Dark Shadows is not entirely without its share of clever moments. The ironic use of music is a prime example. The Moody Blues' "Nights in White Satin" plays over the opening credits, Karen Carpenter is featured in a television appearance, and Alice Cooper has a lengthy in-person cameo. There's an energetic sex scene (accompanied by a Barry White song) that recalls a similarly destructive and acrobatic sequence from The Tall Guy, although Dark Shadows' PG-13 rating demands that it be toned down. (When Jeff Goldblum and Emma Thompson went at it, they had the benefit of an R.) Had more of Dark Shadows achieved heights like those, it might have been destined for greatness (or at least a positive review), but Burton exhibits unfortunate tendencies toward excessive reverence. He shoehorns as many subplots and characters as possible from the original series into the movie and it becomes exhausting to follow the narrative's contortions. It's difficult to say whether fans will be thrilled since major changes have been made to established characters and relationships. Four of the original Dark Shadows actors make appearances, including Jonathan Frid, the original Barnabas, who died shortly after filming the cameo.
For Johnny Depp, a longtime fan of the series, playing Barnabas falls into the "dream come true" category, which makes it disheartening to throw darts at his portrayal. Ever since attacking the role of Cap'n Jack Sparrow with gusto in the original Pirates of the Caribbean, the fine actor of the '90s and early '00s has been replaced by a man with a penchant for over-the-top weirdness. His Barnabas is soulless, but not because he's a vampire. It's because of the drag queen-like approach Depp employs to portray him. This works fine for the openly campy scenes but destroys moments that are intended to be taken seriously. Depp's Barnabas belongs in The Munsters or The Addams Family.
To her credit, Eva Green vamps it up in a desperate attempt to keep up with Depp and, for the most part, manages it. When the two of them are together, there are sparks. The rest of the cast is set adrift, left to fend for themselves. Helena Bonham Carter seems like she's still playing Bellatrix Lestrange from the Harry Potter series. Chloe Grace Moretz has been typecast as a temperamental teen with supernatural problems. Dark Shadows' greatest nod to vampire movies of the past is in the stunt casting of Christopher Lee as a sea captain. Regrettably, he has less screen time than Alice Cooper.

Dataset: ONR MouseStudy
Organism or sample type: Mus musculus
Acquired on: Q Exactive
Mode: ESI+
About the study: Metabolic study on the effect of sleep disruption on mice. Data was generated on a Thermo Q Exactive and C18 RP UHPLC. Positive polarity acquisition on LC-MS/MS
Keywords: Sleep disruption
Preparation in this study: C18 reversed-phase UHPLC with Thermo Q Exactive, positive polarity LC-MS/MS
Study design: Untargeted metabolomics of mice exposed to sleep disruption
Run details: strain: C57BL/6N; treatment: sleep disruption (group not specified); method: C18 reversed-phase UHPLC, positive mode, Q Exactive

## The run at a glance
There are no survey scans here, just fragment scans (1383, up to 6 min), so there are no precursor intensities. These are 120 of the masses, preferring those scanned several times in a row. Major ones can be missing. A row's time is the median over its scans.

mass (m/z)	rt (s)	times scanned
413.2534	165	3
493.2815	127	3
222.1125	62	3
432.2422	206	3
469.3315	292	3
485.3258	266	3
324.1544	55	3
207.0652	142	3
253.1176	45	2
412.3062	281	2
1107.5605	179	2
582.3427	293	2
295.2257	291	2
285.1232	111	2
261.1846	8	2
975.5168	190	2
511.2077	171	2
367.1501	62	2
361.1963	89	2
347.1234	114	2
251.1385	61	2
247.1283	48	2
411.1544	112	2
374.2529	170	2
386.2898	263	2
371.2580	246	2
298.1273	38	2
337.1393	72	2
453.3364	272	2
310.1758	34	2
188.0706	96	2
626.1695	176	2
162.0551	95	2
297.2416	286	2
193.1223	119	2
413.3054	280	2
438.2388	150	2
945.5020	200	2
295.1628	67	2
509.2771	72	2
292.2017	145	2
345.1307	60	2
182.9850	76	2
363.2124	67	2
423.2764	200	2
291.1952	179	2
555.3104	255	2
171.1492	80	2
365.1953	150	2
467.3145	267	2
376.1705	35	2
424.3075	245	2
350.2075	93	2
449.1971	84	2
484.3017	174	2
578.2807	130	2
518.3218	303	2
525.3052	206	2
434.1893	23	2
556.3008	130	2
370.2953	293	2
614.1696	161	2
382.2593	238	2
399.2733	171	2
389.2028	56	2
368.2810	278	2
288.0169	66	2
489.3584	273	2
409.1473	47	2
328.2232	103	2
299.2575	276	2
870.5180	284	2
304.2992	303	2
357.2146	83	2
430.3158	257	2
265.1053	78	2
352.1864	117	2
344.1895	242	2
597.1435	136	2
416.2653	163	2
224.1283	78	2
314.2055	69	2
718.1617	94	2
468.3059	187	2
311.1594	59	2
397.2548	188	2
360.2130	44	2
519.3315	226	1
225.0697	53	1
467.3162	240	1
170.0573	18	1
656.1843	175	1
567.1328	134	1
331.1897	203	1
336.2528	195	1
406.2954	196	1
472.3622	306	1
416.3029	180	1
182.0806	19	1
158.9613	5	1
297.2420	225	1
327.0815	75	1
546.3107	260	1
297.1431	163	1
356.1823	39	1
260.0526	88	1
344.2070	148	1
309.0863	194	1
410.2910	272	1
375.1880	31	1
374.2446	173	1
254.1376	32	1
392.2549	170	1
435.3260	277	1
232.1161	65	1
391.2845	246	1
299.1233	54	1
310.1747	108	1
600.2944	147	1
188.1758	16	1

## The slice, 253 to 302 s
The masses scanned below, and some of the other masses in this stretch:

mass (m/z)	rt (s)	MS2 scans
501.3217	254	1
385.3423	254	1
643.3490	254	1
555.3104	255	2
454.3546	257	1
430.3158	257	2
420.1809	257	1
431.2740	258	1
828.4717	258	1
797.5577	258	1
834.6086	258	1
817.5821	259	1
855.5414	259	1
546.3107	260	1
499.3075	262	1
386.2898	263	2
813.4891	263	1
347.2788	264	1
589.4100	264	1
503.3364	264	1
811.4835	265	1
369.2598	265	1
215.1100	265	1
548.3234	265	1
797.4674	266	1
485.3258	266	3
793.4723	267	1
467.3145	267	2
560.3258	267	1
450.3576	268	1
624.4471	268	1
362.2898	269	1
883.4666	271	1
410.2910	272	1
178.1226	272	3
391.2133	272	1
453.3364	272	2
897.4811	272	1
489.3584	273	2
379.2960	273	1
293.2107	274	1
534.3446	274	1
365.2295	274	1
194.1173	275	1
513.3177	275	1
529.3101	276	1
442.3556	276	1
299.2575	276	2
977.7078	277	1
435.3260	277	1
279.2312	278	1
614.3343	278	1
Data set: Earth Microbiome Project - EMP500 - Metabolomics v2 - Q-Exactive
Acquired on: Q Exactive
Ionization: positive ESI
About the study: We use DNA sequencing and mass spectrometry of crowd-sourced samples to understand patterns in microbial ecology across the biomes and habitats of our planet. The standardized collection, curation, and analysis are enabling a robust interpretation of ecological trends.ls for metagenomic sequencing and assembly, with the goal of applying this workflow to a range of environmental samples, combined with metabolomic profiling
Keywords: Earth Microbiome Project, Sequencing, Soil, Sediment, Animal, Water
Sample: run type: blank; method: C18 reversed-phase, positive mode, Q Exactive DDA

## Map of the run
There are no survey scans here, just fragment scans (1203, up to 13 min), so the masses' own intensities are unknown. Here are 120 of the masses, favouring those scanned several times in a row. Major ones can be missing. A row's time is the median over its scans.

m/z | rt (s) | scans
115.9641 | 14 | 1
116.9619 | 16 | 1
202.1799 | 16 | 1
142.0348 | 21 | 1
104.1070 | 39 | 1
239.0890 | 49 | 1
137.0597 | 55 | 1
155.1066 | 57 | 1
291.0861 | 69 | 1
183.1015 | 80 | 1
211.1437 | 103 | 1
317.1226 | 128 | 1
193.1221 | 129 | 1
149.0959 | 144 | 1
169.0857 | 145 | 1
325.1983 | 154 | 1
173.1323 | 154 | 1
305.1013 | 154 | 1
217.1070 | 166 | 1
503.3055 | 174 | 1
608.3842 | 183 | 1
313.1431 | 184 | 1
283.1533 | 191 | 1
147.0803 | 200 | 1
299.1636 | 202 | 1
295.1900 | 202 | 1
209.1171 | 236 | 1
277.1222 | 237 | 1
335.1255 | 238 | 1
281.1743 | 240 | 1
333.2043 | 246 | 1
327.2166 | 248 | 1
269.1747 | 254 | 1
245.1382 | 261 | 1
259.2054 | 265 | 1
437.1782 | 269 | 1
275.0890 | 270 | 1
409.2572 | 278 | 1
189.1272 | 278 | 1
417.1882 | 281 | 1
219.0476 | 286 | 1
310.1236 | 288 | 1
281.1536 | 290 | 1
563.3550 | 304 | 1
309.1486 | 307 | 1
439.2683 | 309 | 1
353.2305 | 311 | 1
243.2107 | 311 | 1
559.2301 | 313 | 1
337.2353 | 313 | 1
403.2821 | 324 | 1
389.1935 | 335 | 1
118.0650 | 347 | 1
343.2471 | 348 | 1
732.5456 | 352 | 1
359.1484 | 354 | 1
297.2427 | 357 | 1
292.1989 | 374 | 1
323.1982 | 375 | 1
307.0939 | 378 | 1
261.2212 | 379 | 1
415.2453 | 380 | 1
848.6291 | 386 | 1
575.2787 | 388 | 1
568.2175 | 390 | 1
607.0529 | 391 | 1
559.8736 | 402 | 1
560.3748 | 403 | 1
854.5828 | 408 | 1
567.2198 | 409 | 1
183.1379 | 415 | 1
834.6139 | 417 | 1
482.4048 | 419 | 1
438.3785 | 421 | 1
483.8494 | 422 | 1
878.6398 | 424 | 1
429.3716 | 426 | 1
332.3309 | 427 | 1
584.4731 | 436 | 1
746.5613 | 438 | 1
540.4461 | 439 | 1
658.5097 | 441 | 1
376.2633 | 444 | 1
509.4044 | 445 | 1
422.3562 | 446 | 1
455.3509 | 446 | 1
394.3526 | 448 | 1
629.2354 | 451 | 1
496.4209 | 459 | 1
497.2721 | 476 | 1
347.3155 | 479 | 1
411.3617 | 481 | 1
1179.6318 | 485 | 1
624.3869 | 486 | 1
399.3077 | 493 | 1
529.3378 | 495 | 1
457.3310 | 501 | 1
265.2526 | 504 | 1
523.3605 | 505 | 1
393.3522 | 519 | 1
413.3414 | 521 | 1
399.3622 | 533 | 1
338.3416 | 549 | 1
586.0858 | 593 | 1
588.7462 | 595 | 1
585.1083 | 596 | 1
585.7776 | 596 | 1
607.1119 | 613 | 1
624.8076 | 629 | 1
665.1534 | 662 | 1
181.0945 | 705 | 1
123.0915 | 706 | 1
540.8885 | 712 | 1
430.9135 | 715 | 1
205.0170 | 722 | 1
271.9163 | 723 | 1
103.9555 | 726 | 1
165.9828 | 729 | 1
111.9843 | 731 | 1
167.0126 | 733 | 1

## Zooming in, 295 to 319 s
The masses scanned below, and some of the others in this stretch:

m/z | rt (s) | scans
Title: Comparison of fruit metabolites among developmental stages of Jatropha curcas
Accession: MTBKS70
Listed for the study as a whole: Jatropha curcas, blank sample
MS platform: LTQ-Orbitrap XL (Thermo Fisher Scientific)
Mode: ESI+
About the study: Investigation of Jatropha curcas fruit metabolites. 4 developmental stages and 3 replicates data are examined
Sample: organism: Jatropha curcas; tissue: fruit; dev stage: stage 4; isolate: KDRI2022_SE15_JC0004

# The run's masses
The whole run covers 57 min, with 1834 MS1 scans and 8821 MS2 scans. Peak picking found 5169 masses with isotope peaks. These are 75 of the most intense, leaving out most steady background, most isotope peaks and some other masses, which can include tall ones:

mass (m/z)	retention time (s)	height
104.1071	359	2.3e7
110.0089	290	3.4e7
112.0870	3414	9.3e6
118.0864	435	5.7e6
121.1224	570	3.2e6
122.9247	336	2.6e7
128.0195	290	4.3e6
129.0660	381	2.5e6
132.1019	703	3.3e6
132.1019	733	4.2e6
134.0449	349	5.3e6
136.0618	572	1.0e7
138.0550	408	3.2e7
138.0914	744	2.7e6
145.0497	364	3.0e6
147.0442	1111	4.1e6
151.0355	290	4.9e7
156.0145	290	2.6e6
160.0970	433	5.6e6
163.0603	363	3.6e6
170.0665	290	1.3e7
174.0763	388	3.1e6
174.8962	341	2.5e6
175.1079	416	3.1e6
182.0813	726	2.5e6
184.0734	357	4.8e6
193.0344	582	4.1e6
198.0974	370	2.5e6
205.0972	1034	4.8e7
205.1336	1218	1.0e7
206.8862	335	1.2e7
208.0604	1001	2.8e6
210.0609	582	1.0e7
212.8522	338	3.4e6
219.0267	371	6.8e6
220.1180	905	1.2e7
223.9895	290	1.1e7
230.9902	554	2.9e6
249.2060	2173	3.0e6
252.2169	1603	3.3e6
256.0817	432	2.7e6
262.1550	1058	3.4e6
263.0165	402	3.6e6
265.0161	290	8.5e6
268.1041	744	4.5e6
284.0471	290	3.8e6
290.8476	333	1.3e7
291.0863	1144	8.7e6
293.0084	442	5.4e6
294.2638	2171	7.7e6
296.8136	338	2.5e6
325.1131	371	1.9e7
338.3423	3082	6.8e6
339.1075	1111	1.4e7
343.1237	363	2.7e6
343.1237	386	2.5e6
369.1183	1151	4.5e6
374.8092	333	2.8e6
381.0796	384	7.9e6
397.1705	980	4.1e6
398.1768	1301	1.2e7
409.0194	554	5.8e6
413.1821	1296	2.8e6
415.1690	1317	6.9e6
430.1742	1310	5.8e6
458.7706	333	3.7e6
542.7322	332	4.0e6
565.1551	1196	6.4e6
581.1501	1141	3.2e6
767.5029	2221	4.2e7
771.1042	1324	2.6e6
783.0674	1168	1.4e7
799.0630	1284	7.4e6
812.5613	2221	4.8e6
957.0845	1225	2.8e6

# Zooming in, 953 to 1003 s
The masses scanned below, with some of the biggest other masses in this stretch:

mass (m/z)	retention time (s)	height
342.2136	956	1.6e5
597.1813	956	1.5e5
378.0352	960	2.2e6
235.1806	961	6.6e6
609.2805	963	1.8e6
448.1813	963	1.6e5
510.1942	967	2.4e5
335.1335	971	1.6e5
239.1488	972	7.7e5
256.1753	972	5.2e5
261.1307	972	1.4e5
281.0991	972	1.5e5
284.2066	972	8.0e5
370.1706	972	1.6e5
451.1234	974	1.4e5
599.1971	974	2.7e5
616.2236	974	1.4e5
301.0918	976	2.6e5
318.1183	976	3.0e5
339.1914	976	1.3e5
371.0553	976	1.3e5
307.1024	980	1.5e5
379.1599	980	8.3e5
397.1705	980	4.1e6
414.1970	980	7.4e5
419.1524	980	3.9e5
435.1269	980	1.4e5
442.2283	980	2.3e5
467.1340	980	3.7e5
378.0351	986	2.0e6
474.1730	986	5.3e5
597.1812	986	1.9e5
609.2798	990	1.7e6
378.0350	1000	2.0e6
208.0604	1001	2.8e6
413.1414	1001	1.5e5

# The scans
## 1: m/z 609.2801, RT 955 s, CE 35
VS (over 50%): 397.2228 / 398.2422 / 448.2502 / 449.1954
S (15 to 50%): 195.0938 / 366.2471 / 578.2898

Dark Shadows' biggest problem may be expectations. By being released at the outset of the 2012 summer season, it has been fallaciously positioned as a so-called "tent pole" movie. In reality, it's an uneven and overlong resurrection of a long-dead TV series whose fan base is drawing Social Security checks and rarely goes to the movies. Also, big things are now expected from the notoriously quirky Burton after his previous feature, Alice in Wonderland, became a bona fide blockbuster (Burton's second highest grossing film when adjusted for inflation, after Batman). Dark Shadows would have been better placed in a less competitive market where its numerous flaws might be more easily ignored or forgiven. As it is, in terms of audience appeal and box office impact, the most appropriate analog for Dark Shadows might be Speed Racer.